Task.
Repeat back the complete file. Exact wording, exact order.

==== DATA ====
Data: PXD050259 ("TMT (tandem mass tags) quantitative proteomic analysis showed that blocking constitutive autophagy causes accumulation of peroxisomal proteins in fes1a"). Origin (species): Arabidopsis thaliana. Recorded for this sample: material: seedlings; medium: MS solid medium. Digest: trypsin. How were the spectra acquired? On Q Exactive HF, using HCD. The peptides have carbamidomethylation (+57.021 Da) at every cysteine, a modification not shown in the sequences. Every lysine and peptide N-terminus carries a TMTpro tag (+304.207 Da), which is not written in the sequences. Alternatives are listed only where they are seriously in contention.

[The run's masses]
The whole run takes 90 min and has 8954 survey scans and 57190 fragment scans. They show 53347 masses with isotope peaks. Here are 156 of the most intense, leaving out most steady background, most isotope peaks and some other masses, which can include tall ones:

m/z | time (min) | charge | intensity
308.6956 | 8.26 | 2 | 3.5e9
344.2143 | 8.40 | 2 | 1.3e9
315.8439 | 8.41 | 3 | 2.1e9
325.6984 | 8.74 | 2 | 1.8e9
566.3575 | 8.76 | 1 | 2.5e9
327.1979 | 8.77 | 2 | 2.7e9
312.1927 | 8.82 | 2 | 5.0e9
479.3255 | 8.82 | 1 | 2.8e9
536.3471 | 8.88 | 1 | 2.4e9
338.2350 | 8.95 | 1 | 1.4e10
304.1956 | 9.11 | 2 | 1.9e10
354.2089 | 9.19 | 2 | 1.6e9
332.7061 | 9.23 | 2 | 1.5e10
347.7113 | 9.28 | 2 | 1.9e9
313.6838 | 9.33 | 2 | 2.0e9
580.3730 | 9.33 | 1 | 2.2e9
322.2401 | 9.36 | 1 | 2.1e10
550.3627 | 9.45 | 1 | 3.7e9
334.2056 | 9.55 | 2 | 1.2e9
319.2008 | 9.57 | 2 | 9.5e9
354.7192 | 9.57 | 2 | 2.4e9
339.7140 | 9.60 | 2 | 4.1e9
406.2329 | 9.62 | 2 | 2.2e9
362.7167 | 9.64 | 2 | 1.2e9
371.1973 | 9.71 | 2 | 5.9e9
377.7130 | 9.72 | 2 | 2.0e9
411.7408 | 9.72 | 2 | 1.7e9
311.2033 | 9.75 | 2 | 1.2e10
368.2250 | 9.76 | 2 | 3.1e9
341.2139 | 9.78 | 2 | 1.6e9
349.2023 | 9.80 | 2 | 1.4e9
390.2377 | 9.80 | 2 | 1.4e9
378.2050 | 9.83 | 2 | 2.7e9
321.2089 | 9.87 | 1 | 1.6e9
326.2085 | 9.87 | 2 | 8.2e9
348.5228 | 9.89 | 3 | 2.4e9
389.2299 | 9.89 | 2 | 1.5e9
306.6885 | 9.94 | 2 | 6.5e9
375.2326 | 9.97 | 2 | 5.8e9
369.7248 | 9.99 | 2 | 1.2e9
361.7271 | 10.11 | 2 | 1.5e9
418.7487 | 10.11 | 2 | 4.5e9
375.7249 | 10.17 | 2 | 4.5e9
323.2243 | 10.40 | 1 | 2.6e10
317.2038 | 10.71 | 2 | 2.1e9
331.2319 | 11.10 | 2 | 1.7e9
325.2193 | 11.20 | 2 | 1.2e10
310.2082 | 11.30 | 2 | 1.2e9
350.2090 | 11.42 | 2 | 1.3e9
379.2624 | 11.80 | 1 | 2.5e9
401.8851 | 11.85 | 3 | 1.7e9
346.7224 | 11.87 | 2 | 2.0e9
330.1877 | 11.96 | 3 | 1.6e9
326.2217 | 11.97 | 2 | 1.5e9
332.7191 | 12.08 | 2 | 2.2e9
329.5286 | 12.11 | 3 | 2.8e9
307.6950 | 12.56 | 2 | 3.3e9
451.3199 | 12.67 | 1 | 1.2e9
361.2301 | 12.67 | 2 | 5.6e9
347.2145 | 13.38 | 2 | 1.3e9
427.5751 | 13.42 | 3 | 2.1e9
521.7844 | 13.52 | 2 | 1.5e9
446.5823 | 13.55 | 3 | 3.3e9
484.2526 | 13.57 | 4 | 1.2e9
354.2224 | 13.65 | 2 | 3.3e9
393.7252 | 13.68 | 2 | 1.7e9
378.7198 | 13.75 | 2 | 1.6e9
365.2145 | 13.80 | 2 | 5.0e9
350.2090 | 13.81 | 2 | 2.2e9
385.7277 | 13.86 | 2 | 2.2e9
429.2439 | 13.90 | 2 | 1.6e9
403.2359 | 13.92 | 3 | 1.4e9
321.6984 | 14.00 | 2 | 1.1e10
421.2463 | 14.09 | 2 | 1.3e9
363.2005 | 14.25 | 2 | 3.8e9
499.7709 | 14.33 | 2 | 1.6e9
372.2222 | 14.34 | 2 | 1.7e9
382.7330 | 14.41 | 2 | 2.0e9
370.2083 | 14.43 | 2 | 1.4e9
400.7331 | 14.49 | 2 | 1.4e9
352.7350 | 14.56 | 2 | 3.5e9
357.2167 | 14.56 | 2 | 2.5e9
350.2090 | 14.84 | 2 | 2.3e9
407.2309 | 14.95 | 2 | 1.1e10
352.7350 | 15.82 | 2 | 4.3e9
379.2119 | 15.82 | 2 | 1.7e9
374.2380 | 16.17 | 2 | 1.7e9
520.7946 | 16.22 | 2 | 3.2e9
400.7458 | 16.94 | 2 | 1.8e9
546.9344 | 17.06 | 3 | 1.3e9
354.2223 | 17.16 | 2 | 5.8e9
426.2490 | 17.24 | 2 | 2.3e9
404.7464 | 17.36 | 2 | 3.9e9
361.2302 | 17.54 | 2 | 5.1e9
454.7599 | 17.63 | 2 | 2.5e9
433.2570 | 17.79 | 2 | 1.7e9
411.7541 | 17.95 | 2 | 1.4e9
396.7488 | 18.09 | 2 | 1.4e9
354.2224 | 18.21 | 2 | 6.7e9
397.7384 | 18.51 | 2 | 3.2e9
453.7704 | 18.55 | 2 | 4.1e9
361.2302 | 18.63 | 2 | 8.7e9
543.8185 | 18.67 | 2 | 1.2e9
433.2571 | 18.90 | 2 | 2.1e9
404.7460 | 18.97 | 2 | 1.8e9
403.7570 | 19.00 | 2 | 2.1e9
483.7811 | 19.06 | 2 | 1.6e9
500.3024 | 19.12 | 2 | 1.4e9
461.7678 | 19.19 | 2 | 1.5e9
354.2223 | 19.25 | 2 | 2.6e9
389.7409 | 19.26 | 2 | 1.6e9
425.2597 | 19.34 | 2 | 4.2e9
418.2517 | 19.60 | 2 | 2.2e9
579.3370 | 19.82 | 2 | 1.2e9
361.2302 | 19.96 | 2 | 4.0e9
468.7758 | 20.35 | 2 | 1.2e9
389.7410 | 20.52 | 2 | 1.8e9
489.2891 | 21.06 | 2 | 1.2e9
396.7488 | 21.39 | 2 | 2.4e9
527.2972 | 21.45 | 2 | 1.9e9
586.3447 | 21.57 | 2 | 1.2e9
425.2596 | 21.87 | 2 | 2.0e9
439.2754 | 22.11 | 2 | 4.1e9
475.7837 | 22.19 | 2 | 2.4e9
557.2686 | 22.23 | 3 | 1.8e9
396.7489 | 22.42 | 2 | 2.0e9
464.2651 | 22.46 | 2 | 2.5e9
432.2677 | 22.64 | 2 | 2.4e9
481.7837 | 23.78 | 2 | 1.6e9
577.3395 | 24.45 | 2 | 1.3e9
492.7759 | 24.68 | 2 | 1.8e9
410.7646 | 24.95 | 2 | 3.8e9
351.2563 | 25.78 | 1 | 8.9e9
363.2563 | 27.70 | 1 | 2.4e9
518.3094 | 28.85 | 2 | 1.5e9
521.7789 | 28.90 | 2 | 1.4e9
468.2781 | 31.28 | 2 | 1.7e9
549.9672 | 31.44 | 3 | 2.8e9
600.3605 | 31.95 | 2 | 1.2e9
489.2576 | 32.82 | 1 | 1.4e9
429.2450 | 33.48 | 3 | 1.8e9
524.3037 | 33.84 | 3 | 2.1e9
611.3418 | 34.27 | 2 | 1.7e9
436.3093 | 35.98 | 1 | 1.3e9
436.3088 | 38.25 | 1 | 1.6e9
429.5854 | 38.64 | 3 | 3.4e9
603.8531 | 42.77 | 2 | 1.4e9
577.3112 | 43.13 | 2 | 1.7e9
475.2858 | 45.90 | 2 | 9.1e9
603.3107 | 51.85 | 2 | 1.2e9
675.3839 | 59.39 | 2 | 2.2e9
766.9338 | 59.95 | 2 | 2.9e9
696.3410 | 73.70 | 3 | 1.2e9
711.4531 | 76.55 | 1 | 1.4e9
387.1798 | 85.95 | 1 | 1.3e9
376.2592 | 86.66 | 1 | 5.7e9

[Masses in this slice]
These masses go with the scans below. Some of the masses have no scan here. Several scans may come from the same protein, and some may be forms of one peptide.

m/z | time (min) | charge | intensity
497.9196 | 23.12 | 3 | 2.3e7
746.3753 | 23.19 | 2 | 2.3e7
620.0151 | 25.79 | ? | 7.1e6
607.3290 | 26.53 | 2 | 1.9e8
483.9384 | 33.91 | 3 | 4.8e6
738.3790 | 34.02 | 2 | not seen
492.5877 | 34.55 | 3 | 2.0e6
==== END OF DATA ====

Data: PXD050259 ("TMT (tandem mass tags) quantitative proteomic analysis showed that blocking constitutive autophagy causes accumulation of peroxisomal proteins in fes1a"). Origin (species): Arabidopsis thaliana. Recorded for this sample: material: seedlings; medium: MS solid medium. Digest: trypsin. How were the spectra acquired? On Q Exactive HF, using HCD. The peptides have carbamidomethylation (+57.021 Da) at every cysteine, a modification not shown in the sequences. Every lysine and peptide N-terminus carries a TMTpro tag (+304.207 Da), which is not written in the sequences. Alternatives are listed only where they are seriously in contention.

[The run's masses]
The whole run takes 90 min and has 8954 survey scans and 57190 fragment scans. They show 53347 masses with isotope peaks. Here are 156 of the most intense, leaving out most steady background, most isotope peaks and some other masses, which can include tall ones:

m/z | time (min) | charge | intensity
308.6956 | 8.26 | 2 | 3.5e9
344.2143 | 8.40 | 2 | 1.3e9
315.8439 | 8.41 | 3 | 2.1e9
325.6984 | 8.74 | 2 | 1.8e9
566.3575 | 8.76 | 1 | 2.5e9
327.1979 | 8.77 | 2 | 2.7e9
312.1927 | 8.82 | 2 | 5.0e9
479.3255 | 8.82 | 1 | 2.8e9
536.3471 | 8.88 | 1 | 2.4e9
338.2350 | 8.95 | 1 | 1.4e10
304.1956 | 9.11 | 2 | 1.9e10
354.2089 | 9.19 | 2 | 1.6e9
332.7061 | 9.23 | 2 | 1.5e10
347.7113 | 9.28 | 2 | 1.9e9
313.6838 | 9.33 | 2 | 2.0e9
580.3730 | 9.33 | 1 | 2.2e9
322.2401 | 9.36 | 1 | 2.1e10
550.3627 | 9.45 | 1 | 3.7e9
334.2056 | 9.55 | 2 | 1.2e9
319.2008 | 9.57 | 2 | 9.5e9
354.7192 | 9.57 | 2 | 2.4e9
339.7140 | 9.60 | 2 | 4.1e9
406.2329 | 9.62 | 2 | 2.2e9
362.7167 | 9.64 | 2 | 1.2e9
371.1973 | 9.71 | 2 | 5.9e9
377.7130 | 9.72 | 2 | 2.0e9
411.7408 | 9.72 | 2 | 1.7e9
311.2033 | 9.75 | 2 | 1.2e10
368.2250 | 9.76 | 2 | 3.1e9
341.2139 | 9.78 | 2 | 1.6e9
349.2023 | 9.80 | 2 | 1.4e9
390.2377 | 9.80 | 2 | 1.4e9
378.2050 | 9.83 | 2 | 2.7e9
321.2089 | 9.87 | 1 | 1.6e9
326.2085 | 9.87 | 2 | 8.2e9
348.5228 | 9.89 | 3 | 2.4e9
389.2299 | 9.89 | 2 | 1.5e9
306.6885 | 9.94 | 2 | 6.5e9
375.2326 | 9.97 | 2 | 5.8e9
369.7248 | 9.99 | 2 | 1.2e9
361.7271 | 10.11 | 2 | 1.5e9
418.7487 | 10.11 | 2 | 4.5e9
375.7249 | 10.17 | 2 | 4.5e9
323.2243 | 10.40 | 1 | 2.6e10
317.2038 | 10.71 | 2 | 2.1e9
331.2319 | 11.10 | 2 | 1.7e9
325.2193 | 11.20 | 2 | 1.2e10
310.2082 | 11.30 | 2 | 1.2e9
350.2090 | 11.42 | 2 | 1.3e9
379.2624 | 11.80 | 1 | 2.5e9
401.8851 | 11.85 | 3 | 1.7e9
346.7224 | 11.87 | 2 | 2.0e9
330.1877 | 11.96 | 3 | 1.6e9
326.2217 | 11.97 | 2 | 1.5e9
332.7191 | 12.08 | 2 | 2.2e9
329.5286 | 12.11 | 3 | 2.8e9
307.6950 | 12.56 | 2 | 3.3e9
451.3199 | 12.67 | 1 | 1.2e9
361.2301 | 12.67 | 2 | 5.6e9
347.2145 | 13.38 | 2 | 1.3e9
427.5751 | 13.42 | 3 | 2.1e9
521.7844 | 13.52 | 2 | 1.5e9
446.5823 | 13.55 | 3 | 3.3e9
484.2526 | 13.57 | 4 | 1.2e9
354.2224 | 13.65 | 2 | 3.3e9
393.7252 | 13.68 | 2 | 1.7e9
378.7198 | 13.75 | 2 | 1.6e9
365.2145 | 13.80 | 2 | 5.0e9
350.2090 | 13.81 | 2 | 2.2e9
385.7277 | 13.86 | 2 | 2.2e9
429.2439 | 13.90 | 2 | 1.6e9
403.2359 | 13.92 | 3 | 1.4e9
321.6984 | 14.00 | 2 | 1.1e10
421.2463 | 14.09 | 2 | 1.3e9
363.2005 | 14.25 | 2 | 3.8e9
499.7709 | 14.33 | 2 | 1.6e9
372.2222 | 14.34 | 2 | 1.7e9
382.7330 | 14.41 | 2 | 2.0e9
370.2083 | 14.43 | 2 | 1.4e9
400.7331 | 14.49 | 2 | 1.4e9
352.7350 | 14.56 | 2 | 3.5e9
357.2167 | 14.56 | 2 | 2.5e9
350.2090 | 14.84 | 2 | 2.3e9
407.2309 | 14.95 | 2 | 1.1e10
352.7350 | 15.82 | 2 | 4.3e9
379.2119 | 15.82 | 2 | 1.7e9
374.2380 | 16.17 | 2 | 1.7e9
520.7946 | 16.22 | 2 | 3.2e9
400.7458 | 16.94 | 2 | 1.8e9
546.9344 | 17.06 | 3 | 1.3e9
354.2223 | 17.16 | 2 | 5.8e9
426.2490 | 17.24 | 2 | 2.3e9
404.7464 | 17.36 | 2 | 3.9e9
361.2302 | 17.54 | 2 | 5.1e9
454.7599 | 17.63 | 2 | 2.5e9
433.2570 | 17.79 | 2 | 1.7e9
411.7541 | 17.95 | 2 | 1.4e9
396.7488 | 18.09 | 2 | 1.4e9
354.2224 | 18.21 | 2 | 6.7e9
397.7384 | 18.51 | 2 | 3.2e9
453.7704 | 18.55 | 2 | 4.1e9
361.2302 | 18.63 | 2 | 8.7e9
543.8185 | 18.67 | 2 | 1.2e9
433.2571 | 18.90 | 2 | 2.1e9
404.7460 | 18.97 | 2 | 1.8e9
403.7570 | 19.00 | 2 | 2.1e9
483.7811 | 19.06 | 2 | 1.6e9
500.3024 | 19.12 | 2 | 1.4e9
461.7678 | 19.19 | 2 | 1.5e9
354.2223 | 19.25 | 2 | 2.6e9
389.7409 | 19.26 | 2 | 1.6e9
425.2597 | 19.34 | 2 | 4.2e9
418.2517 | 19.60 | 2 | 2.2e9
579.3370 | 19.82 | 2 | 1.2e9
361.2302 | 19.96 | 2 | 4.0e9
468.7758 | 20.35 | 2 | 1.2e9
389.7410 | 20.52 | 2 | 1.8e9
489.2891 | 21.06 | 2 | 1.2e9
396.7488 | 21.39 | 2 | 2.4e9
527.2972 | 21.45 | 2 | 1.9e9
586.3447 | 21.57 | 2 | 1.2e9
425.2596 | 21.87 | 2 | 2.0e9
439.2754 | 22.11 | 2 | 4.1e9
475.7837 | 22.19 | 2 | 2.4e9
557.2686 | 22.23 | 3 | 1.8e9
396.7489 | 22.42 | 2 | 2.0e9
464.2651 | 22.46 | 2 | 2.5e9
432.2677 | 22.64 | 2 | 2.4e9
481.7837 | 23.78 | 2 | 1.6e9
577.3395 | 24.45 | 2 | 1.3e9
492.7759 | 24.68 | 2 | 1.8e9
410.7646 | 24.95 | 2 | 3.8e9
351.2563 | 25.78 | 1 | 8.9e9
363.2563 | 27.70 | 1 | 2.4e9
518.3094 | 28.85 | 2 | 1.5e9
521.7789 | 28.90 | 2 | 1.4e9
468.2781 | 31.28 | 2 | 1.7e9
549.9672 | 31.44 | 3 | 2.8e9
600.3605 | 31.95 | 2 | 1.2e9
489.2576 | 32.82 | 1 | 1.4e9
429.2450 | 33.48 | 3 | 1.8e9
524.3037 | 33.84 | 3 | 2.1e9
611.3418 | 34.27 | 2 | 1.7e9
436.3093 | 35.98 | 1 | 1.3e9
436.3088 | 38.25 | 1 | 1.6e9
429.5854 | 38.64 | 3 | 3.4e9
603.8531 | 42.77 | 2 | 1.4e9
577.3112 | 43.13 | 2 | 1.7e9
475.2858 | 45.90 | 2 | 9.1e9
603.3107 | 51.85 | 2 | 1.2e9
675.3839 | 59.39 | 2 | 2.2e9
766.9338 | 59.95 | 2 | 2.9e9
696.3410 | 73.70 | 3 | 1.2e9
711.4531 | 76.55 | 1 | 1.4e9
387.1798 | 85.95 | 1 | 1.3e9
376.2592 | 86.66 | 1 | 5.7e9

[Masses in this slice]
These masses go with the scans below. Some of the masses have no scan here. Several scans may come from the same protein, and some may be forms of one peptide.

m/z | time (min) | charge | intensity
497.9196 | 23.12 | 3 | 2.3e7
746.3753 | 23.19 | 2 | 2.3e7
620.0151 | 25.79 | ? | 7.1e6
607.3290 | 26.53 | 2 | 1.9e8
483.9384 | 33.91 | 3 | 4.8e6
738.3790 | 34.02 | 2 | not seen
492.5877 | 34.55 | 3 | 2.0e6